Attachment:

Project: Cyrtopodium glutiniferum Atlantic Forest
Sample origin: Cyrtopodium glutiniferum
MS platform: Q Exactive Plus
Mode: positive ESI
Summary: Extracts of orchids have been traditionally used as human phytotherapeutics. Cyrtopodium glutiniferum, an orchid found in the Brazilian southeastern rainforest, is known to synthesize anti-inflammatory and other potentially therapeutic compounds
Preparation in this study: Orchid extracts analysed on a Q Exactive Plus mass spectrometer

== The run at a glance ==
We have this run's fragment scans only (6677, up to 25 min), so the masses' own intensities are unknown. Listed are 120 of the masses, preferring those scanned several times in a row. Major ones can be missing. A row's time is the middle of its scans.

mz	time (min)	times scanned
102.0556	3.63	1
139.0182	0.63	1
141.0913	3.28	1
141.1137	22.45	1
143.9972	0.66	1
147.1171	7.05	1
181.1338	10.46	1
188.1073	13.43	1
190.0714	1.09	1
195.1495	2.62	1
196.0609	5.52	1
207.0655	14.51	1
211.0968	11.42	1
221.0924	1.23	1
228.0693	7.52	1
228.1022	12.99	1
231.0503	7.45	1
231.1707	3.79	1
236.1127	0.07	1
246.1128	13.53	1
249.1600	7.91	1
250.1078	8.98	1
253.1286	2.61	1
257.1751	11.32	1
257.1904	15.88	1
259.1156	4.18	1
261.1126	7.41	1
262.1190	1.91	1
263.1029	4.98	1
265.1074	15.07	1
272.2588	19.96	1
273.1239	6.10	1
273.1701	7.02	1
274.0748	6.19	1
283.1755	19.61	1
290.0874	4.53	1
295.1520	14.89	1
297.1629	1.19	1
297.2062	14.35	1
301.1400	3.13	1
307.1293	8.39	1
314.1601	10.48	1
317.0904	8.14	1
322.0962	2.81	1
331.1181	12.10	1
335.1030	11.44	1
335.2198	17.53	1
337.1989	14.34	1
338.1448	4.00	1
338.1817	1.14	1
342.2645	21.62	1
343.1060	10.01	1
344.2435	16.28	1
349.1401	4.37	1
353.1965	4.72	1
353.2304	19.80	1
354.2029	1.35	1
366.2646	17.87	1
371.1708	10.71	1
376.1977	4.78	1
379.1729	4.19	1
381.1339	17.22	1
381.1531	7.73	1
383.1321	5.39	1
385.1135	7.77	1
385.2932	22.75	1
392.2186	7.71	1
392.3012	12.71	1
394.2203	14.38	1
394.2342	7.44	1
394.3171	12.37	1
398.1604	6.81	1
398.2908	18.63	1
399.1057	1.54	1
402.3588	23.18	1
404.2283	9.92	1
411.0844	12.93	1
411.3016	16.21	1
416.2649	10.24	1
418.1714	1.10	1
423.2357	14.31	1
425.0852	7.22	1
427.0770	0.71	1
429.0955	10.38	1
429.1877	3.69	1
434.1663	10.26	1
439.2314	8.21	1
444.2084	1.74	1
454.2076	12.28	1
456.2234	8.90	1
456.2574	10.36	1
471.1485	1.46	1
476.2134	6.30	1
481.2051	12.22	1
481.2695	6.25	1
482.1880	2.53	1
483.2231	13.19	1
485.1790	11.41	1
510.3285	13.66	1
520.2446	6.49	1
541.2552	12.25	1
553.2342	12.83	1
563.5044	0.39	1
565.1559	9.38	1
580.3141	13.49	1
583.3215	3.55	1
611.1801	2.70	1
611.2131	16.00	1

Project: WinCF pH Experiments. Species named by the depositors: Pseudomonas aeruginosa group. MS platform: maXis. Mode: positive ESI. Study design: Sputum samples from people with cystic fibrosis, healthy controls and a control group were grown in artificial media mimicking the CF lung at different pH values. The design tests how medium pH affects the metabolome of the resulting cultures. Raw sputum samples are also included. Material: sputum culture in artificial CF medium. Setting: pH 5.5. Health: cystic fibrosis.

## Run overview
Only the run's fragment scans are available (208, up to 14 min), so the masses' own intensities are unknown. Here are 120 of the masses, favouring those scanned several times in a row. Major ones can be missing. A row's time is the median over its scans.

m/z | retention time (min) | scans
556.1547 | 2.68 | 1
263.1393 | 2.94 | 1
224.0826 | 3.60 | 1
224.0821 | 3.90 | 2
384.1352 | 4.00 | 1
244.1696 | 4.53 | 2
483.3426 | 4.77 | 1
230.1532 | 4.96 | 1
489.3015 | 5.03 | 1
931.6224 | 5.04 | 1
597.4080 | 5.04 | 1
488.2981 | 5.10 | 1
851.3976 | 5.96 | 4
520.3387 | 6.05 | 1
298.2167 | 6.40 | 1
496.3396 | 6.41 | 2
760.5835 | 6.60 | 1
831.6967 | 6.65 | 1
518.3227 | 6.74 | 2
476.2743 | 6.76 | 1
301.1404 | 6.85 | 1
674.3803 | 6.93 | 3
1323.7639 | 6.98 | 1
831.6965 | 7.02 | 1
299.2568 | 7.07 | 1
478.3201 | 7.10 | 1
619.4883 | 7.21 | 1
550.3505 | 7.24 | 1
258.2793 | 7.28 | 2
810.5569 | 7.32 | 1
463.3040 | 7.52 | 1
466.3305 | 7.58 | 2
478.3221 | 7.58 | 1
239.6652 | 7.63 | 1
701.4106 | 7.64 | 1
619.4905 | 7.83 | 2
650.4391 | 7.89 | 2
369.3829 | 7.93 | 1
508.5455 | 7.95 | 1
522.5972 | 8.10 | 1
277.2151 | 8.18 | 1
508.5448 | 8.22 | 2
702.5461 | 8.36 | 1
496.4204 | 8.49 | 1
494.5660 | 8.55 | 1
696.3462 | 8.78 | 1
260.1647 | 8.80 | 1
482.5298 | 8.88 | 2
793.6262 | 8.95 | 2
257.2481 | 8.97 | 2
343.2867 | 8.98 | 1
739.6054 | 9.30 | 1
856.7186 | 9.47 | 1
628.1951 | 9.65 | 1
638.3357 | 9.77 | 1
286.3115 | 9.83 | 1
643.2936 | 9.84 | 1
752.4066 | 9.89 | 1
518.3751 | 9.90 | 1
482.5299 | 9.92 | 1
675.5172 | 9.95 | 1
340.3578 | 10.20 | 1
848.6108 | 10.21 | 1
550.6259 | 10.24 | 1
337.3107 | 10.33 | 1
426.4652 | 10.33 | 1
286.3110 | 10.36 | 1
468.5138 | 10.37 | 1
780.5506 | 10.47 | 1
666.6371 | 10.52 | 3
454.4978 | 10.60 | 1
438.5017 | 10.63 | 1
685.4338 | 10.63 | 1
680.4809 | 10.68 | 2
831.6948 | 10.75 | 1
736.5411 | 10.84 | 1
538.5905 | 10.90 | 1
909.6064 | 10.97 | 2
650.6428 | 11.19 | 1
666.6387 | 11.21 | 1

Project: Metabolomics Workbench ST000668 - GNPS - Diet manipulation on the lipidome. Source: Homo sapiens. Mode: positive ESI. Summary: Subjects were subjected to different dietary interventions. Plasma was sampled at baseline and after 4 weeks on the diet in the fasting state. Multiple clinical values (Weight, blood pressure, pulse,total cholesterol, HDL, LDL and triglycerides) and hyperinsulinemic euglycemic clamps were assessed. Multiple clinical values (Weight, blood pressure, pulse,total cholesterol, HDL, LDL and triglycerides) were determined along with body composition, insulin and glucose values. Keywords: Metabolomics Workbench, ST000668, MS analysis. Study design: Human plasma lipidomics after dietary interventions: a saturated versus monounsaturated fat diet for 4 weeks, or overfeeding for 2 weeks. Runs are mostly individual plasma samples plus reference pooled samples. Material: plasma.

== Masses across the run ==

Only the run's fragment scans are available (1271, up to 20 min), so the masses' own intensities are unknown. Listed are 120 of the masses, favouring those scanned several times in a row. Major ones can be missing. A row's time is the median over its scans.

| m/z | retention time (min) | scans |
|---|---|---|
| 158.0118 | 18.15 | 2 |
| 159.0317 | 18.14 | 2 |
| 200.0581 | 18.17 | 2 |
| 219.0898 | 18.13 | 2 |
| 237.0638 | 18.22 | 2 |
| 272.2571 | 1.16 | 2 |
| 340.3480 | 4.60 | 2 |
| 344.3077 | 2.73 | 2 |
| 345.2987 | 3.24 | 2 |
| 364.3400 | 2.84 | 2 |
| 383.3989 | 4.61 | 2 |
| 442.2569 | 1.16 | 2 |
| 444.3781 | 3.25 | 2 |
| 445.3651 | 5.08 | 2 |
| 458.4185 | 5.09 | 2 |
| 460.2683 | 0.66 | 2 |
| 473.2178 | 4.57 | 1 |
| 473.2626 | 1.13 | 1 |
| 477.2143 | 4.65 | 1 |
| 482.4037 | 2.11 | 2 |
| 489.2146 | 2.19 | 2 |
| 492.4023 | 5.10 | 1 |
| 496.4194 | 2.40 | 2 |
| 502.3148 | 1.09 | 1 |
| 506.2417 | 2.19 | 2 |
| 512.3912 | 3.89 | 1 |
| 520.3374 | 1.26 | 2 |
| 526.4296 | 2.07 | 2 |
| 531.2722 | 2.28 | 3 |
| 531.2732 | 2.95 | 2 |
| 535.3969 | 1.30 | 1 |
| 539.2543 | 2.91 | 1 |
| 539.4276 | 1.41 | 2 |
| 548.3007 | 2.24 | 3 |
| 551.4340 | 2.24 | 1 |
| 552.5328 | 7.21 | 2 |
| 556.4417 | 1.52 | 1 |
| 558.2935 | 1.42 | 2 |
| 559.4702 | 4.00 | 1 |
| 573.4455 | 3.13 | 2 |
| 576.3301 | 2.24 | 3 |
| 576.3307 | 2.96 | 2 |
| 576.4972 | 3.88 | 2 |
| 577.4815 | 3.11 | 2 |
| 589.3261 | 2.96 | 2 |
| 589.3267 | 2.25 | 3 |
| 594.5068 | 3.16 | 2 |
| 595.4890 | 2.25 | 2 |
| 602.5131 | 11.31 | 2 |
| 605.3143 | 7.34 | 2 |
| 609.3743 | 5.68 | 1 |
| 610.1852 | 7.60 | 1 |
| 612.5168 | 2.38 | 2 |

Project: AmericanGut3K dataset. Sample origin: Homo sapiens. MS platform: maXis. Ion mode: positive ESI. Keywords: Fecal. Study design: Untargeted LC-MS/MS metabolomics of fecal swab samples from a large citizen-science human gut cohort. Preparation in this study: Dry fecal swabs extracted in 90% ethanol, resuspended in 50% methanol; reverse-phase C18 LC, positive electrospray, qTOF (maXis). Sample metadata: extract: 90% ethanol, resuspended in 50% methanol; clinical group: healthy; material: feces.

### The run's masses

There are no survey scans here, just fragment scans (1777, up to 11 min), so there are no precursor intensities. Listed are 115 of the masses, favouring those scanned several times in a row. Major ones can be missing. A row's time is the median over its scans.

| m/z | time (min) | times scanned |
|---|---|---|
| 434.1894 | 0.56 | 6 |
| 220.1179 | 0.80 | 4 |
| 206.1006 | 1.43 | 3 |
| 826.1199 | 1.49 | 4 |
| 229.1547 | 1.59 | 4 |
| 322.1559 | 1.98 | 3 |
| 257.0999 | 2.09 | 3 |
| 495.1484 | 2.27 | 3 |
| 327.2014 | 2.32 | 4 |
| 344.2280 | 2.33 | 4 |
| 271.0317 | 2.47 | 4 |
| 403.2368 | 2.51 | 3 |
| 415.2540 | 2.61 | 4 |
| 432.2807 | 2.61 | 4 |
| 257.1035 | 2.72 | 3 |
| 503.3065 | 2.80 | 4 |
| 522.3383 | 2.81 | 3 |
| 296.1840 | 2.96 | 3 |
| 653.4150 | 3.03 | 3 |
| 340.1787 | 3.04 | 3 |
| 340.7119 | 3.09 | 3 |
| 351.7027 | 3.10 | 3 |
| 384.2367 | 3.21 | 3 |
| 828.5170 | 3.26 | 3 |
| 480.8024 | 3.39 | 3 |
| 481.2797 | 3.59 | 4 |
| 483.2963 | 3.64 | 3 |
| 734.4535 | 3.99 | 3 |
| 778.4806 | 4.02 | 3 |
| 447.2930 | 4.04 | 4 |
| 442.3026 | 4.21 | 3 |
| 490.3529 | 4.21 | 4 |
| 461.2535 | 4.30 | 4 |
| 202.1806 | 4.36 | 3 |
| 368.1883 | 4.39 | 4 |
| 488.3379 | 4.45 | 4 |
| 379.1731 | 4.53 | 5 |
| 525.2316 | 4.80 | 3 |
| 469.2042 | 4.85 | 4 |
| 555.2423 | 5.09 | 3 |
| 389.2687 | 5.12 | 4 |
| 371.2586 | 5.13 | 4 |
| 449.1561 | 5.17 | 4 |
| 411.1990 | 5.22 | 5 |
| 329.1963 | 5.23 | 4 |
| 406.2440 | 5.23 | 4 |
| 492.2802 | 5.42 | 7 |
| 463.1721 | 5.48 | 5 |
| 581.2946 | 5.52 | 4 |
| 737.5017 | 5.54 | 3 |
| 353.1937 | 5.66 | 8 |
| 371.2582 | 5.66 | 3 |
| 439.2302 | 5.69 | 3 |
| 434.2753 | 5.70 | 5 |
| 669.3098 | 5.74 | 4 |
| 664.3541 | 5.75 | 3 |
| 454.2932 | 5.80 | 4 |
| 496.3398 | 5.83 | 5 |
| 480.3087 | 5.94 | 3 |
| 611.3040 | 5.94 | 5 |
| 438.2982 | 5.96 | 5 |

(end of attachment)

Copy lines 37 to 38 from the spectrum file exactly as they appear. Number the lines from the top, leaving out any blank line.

262.1190	1.91	1
263.1029	4.98	1